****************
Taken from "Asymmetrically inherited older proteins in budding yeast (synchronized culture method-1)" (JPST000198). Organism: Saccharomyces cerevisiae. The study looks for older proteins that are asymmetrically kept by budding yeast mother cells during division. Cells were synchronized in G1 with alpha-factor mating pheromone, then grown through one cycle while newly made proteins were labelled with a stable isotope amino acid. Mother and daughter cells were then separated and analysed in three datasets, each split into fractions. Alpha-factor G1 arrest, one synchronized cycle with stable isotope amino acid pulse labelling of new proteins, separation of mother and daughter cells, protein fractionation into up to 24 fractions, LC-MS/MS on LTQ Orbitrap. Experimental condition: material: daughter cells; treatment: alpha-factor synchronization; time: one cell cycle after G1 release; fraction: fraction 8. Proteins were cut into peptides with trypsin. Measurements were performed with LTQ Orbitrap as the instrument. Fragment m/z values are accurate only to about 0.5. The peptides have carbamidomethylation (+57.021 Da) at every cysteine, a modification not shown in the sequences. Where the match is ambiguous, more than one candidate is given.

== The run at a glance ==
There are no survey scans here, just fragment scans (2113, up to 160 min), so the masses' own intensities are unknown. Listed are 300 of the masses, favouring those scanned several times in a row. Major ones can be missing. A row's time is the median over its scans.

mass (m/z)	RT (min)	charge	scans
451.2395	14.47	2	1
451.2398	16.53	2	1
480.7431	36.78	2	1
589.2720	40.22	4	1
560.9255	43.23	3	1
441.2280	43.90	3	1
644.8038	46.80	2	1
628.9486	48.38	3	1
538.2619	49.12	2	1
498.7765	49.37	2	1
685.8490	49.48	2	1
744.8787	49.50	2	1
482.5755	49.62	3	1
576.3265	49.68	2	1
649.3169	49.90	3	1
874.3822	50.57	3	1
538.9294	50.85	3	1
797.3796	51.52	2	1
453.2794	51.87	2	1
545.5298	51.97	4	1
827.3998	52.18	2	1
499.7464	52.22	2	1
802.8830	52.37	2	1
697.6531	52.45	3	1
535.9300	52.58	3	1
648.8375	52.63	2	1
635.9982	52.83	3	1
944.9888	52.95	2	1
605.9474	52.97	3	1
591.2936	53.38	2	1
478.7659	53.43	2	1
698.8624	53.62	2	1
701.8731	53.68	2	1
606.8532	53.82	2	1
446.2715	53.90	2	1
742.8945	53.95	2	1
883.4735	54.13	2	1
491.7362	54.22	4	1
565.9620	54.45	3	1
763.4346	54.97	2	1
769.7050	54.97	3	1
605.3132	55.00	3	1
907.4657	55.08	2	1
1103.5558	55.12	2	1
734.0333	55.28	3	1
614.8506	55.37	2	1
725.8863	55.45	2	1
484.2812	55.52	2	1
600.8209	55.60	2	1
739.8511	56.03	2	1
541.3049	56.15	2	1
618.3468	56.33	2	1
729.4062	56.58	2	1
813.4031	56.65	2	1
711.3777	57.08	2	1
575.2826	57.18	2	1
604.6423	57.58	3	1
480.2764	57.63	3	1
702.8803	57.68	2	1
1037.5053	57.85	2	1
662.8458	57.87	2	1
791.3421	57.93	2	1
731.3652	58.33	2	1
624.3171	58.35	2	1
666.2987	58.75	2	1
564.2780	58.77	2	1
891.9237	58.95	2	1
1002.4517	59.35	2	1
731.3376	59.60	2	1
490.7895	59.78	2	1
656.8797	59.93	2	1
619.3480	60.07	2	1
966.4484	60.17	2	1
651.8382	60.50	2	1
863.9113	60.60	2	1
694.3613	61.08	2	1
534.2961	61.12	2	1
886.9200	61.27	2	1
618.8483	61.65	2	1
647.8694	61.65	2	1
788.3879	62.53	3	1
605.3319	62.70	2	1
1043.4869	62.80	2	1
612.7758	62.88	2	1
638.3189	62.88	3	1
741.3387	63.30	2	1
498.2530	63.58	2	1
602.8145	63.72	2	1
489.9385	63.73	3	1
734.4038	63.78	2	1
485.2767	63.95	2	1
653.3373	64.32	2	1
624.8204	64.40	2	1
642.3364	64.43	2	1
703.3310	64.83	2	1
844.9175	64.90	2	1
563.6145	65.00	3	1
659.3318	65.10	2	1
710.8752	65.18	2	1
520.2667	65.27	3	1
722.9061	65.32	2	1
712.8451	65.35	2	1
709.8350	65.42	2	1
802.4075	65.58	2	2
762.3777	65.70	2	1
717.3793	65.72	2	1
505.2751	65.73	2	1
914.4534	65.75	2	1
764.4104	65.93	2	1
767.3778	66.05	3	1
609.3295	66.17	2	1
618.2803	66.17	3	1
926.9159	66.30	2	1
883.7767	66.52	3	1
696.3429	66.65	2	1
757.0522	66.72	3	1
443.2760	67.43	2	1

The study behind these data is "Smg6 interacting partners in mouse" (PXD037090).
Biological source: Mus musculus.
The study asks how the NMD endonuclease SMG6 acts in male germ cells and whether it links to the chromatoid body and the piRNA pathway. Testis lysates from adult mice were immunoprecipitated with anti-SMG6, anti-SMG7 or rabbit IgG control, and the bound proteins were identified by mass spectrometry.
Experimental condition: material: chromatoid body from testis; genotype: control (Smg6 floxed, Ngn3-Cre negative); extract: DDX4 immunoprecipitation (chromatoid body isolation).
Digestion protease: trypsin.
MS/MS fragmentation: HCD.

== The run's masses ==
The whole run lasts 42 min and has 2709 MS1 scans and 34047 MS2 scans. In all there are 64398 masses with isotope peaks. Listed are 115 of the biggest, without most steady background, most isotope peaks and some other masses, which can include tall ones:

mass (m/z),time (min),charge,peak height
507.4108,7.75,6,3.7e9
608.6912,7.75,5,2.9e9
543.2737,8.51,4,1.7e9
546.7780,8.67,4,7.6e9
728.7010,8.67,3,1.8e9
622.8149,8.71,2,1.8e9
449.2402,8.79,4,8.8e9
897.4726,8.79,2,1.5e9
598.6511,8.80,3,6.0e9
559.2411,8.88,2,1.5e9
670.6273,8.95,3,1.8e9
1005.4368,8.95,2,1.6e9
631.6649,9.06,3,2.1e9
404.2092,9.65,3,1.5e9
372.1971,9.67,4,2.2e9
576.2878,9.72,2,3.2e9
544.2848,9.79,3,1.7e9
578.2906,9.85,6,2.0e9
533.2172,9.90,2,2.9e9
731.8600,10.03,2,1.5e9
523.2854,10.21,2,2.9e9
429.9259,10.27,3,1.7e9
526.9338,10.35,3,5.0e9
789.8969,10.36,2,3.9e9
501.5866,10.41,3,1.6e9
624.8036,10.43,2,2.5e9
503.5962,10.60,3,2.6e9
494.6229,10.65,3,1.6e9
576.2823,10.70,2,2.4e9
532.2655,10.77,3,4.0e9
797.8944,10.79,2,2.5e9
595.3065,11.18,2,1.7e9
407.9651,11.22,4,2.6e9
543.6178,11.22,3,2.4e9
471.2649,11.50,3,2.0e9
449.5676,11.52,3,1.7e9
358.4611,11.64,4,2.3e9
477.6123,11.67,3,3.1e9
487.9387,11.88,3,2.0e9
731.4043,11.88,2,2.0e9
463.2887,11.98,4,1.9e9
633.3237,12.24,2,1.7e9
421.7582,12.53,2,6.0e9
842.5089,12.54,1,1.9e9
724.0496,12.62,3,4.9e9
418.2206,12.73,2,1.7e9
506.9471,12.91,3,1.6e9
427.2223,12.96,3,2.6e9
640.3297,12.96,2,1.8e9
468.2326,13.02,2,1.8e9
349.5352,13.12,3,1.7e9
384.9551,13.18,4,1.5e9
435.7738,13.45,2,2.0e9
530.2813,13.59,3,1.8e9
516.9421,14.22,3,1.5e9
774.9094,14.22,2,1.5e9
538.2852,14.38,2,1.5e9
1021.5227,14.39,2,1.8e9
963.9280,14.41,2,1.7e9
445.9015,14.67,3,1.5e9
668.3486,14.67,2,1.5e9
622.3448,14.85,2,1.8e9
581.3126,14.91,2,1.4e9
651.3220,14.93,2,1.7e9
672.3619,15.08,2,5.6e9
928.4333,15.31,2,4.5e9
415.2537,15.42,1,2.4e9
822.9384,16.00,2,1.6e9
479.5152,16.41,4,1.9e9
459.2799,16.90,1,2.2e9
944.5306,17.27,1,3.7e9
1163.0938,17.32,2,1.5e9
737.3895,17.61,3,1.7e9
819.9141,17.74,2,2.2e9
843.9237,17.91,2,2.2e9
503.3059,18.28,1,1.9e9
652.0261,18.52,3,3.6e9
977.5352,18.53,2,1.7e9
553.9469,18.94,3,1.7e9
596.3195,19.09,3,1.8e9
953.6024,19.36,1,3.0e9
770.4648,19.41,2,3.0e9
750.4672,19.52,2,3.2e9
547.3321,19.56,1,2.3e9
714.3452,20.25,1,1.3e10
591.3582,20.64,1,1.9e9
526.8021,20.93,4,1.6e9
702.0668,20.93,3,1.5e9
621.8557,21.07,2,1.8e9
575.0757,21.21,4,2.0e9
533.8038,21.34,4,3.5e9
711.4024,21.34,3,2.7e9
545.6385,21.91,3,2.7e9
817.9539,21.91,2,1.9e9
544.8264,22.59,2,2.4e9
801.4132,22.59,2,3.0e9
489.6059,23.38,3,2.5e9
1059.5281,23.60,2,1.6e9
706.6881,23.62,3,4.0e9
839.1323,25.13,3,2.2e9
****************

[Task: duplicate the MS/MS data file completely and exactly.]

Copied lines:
Taken from "Asymmetrically inherited older proteins in budding yeast (synchronized culture method-1)" (JPST000198). Organism: Saccharomyces cerevisiae. The study looks for older proteins that are asymmetrically kept by budding yeast mother cells during division. Cells were synchronized in G1 with alpha-factor mating pheromone, then grown through one cycle while newly made proteins were labelled with a stable isotope amino acid. Mother and daughter cells were then separated and analysed in three datasets, each split into fractions. Alpha-factor G1 arrest, one synchronized cycle with stable isotope amino acid pulse labelling of new proteins, separation of mother and daughter cells, protein fractionation into up to 24 fractions, LC-MS/MS on LTQ Orbitrap. Experimental condition: material: daughter cells; treatment: alpha-factor synchronization; time: one cell cycle after G1 release; fraction: fraction 8. Proteins were cut into peptides with trypsin. Measurements were performed with LTQ Orbitrap as the instrument. Fragment m/z values are accurate only to about 0.5. The peptides have carbamidomethylation (+57.021 Da) at every cysteine, a modification not shown in the sequences. Where the match is ambiguous, more than one candidate is given.

== The run at a glance ==
There are no survey scans here, just fragment scans (2113, up to 160 min), so the masses' own intensities are unknown. Listed are 300 of the masses, favouring those scanned several times in a row. Major ones can be missing. A row's time is the median over its scans.

mass (m/z)	RT (min)	charge	scans
451.2395	14.47	2	1
451.2398	16.53	2	1
480.7431	36.78	2	1
589.2720	40.22	4	1
560.9255	43.23	3	1
441.2280	43.90	3	1
644.8038	46.80	2	1
628.9486	48.38	3	1
538.2619	49.12	2	1
498.7765	49.37	2	1
685.8490	49.48	2	1
744.8787	49.50	2	1
482.5755	49.62	3	1
576.3265	49.68	2	1
649.3169	49.90	3	1
874.3822	50.57	3	1
538.9294	50.85	3	1
797.3796	51.52	2	1
453.2794	51.87	2	1
545.5298	51.97	4	1
827.3998	52.18	2	1
499.7464	52.22	2	1
802.8830	52.37	2	1
697.6531	52.45	3	1
535.9300	52.58	3	1
648.8375	52.63	2	1
635.9982	52.83	3	1
944.9888	52.95	2	1
605.9474	52.97	3	1
591.2936	53.38	2	1
478.7659	53.43	2	1
698.8624	53.62	2	1
701.8731	53.68	2	1
606.8532	53.82	2	1
446.2715	53.90	2	1
742.8945	53.95	2	1
883.4735	54.13	2	1
491.7362	54.22	4	1
565.9620	54.45	3	1
763.4346	54.97	2	1
769.7050	54.97	3	1
605.3132	55.00	3	1
907.4657	55.08	2	1
1103.5558	55.12	2	1
734.0333	55.28	3	1
614.8506	55.37	2	1
725.8863	55.45	2	1
484.2812	55.52	2	1
600.8209	55.60	2	1
739.8511	56.03	2	1
541.3049	56.15	2	1
618.3468	56.33	2	1
729.4062	56.58	2	1
813.4031	56.65	2	1
711.3777	57.08	2	1
575.2826	57.18	2	1
604.6423	57.58	3	1
480.2764	57.63	3	1
702.8803	57.68	2	1
1037.5053	57.85	2	1
662.8458	57.87	2	1
791.3421	57.93	2	1
731.3652	58.33	2	1
624.3171	58.35	2	1
666.2987	58.75	2	1
564.2780	58.77	2	1
891.9237	58.95	2	1
1002.4517	59.35	2	1
731.3376	59.60	2	1
490.7895	59.78	2	1
656.8797	59.93	2	1
619.3480	60.07	2	1
966.4484	60.17	2	1
651.8382	60.50	2	1
863.9113	60.60	2	1
694.3613	61.08	2	1
534.2961	61.12	2	1
886.9200	61.27	2	1
618.8483	61.65	2	1
647.8694	61.65	2	1
788.3879	62.53	3	1
605.3319	62.70	2	1
1043.4869	62.80	2	1
612.7758	62.88	2	1
638.3189	62.88	3	1
741.3387	63.30	2	1
498.2530	63.58	2	1
602.8145	63.72	2	1
489.9385	63.73	3	1
734.4038	63.78	2	1
485.2767	63.95	2	1
653.3373	64.32	2	1
624.8204	64.40	2	1
642.3364	64.43	2	1
703.3310	64.83	2	1
844.9175	64.90	2	1
563.6145	65.00	3	1
659.3318	65.10	2	1
710.8752	65.18	2	1
520.2667	65.27	3	1
722.9061	65.32	2	1
712.8451	65.35	2	1
709.8350	65.42	2	1
802.4075	65.58	2	2
762.3777	65.70	2	1
717.3793	65.72	2	1
505.2751	65.73	2	1
914.4534	65.75	2	1
764.4104	65.93	2	1
767.3778	66.05	3	1
609.3295	66.17	2	1
618.2803	66.17	3	1
926.9159	66.30	2	1
883.7767	66.52	3	1
696.3429	66.65	2	1
757.0522	66.72	3	1
443.2760	67.43	2	1

The study behind these data is "Smg6 interacting partners in mouse" (PXD037090).
Biological source: Mus musculus.
The study asks how the NMD endonuclease SMG6 acts in male germ cells and whether it links to the chromatoid body and the piRNA pathway. Testis lysates from adult mice were immunoprecipitated with anti-SMG6, anti-SMG7 or rabbit IgG control, and the bound proteins were identified by mass spectrometry.
Experimental condition: material: chromatoid body from testis; genotype: control (Smg6 floxed, Ngn3-Cre negative); extract: DDX4 immunoprecipitation (chromatoid body isolation).
Digestion protease: trypsin.
MS/MS fragmentation: HCD.

== The run's masses ==
The whole run lasts 42 min and has 2709 MS1 scans and 34047 MS2 scans. In all there are 64398 masses with isotope peaks. Listed are 115 of the biggest, without most steady background, most isotope peaks and some other masses, which can include tall ones:

mass (m/z),time (min),charge,peak height
507.4108,7.75,6,3.7e9
608.6912,7.75,5,2.9e9
543.2737,8.51,4,1.7e9
546.7780,8.67,4,7.6e9
728.7010,8.67,3,1.8e9
622.8149,8.71,2,1.8e9
449.2402,8.79,4,8.8e9
897.4726,8.79,2,1.5e9
598.6511,8.80,3,6.0e9
559.2411,8.88,2,1.5e9
670.6273,8.95,3,1.8e9
1005.4368,8.95,2,1.6e9
631.6649,9.06,3,2.1e9
404.2092,9.65,3,1.5e9
372.1971,9.67,4,2.2e9
576.2878,9.72,2,3.2e9
544.2848,9.79,3,1.7e9
578.2906,9.85,6,2.0e9
533.2172,9.90,2,2.9e9
731.8600,10.03,2,1.5e9
523.2854,10.21,2,2.9e9
429.9259,10.27,3,1.7e9
526.9338,10.35,3,5.0e9
789.8969,10.36,2,3.9e9
501.5866,10.41,3,1.6e9
624.8036,10.43,2,2.5e9
503.5962,10.60,3,2.6e9
494.6229,10.65,3,1.6e9
576.2823,10.70,2,2.4e9
532.2655,10.77,3,4.0e9
797.8944,10.79,2,2.5e9
595.3065,11.18,2,1.7e9
407.9651,11.22,4,2.6e9
543.6178,11.22,3,2.4e9
471.2649,11.50,3,2.0e9
449.5676,11.52,3,1.7e9
358.4611,11.64,4,2.3e9
477.6123,11.67,3,3.1e9
487.9387,11.88,3,2.0e9
731.4043,11.88,2,2.0e9
463.2887,11.98,4,1.9e9
633.3237,12.24,2,1.7e9
421.7582,12.53,2,6.0e9
842.5089,12.54,1,1.9e9
724.0496,12.62,3,4.9e9
418.2206,12.73,2,1.7e9
506.9471,12.91,3,1.6e9
427.2223,12.96,3,2.6e9
640.3297,12.96,2,1.8e9
468.2326,13.02,2,1.8e9
349.5352,13.12,3,1.7e9
384.9551,13.18,4,1.5e9
435.7738,13.45,2,2.0e9
530.2813,13.59,3,1.8e9
516.9421,14.22,3,1.5e9
774.9094,14.22,2,1.5e9
538.2852,14.38,2,1.5e9
1021.5227,14.39,2,1.8e9
963.9280,14.41,2,1.7e9
445.9015,14.67,3,1.5e9
668.3486,14.67,2,1.5e9
622.3448,14.85,2,1.8e9
581.3126,14.91,2,1.4e9
651.3220,14.93,2,1.7e9
672.3619,15.08,2,5.6e9
928.4333,15.31,2,4.5e9
415.2537,15.42,1,2.4e9
822.9384,16.00,2,1.6e9
479.5152,16.41,4,1.9e9
459.2799,16.90,1,2.2e9
944.5306,17.27,1,3.7e9
1163.0938,17.32,2,1.5e9
737.3895,17.61,3,1.7e9
819.9141,17.74,2,2.2e9
843.9237,17.91,2,2.2e9
503.3059,18.28,1,1.9e9
652.0261,18.52,3,3.6e9
977.5352,18.53,2,1.7e9
553.9469,18.94,3,1.7e9
596.3195,19.09,3,1.8e9
953.6024,19.36,1,3.0e9
770.4648,19.41,2,3.0e9
750.4672,19.52,2,3.2e9
547.3321,19.56,1,2.3e9
714.3452,20.25,1,1.3e10
591.3582,20.64,1,1.9e9
526.8021,20.93,4,1.6e9
702.0668,20.93,3,1.5e9
621.8557,21.07,2,1.8e9
575.0757,21.21,4,2.0e9
533.8038,21.34,4,3.5e9
711.4024,21.34,3,2.7e9
545.6385,21.91,3,2.7e9
817.9539,21.91,2,1.9e9
544.8264,22.59,2,2.4e9
801.4132,22.59,2,3.0e9
489.6059,23.38,3,2.5e9
1059.5281,23.60,2,1.6e9
706.6881,23.62,3,4.0e9
839.1323,25.13,3,2.2e9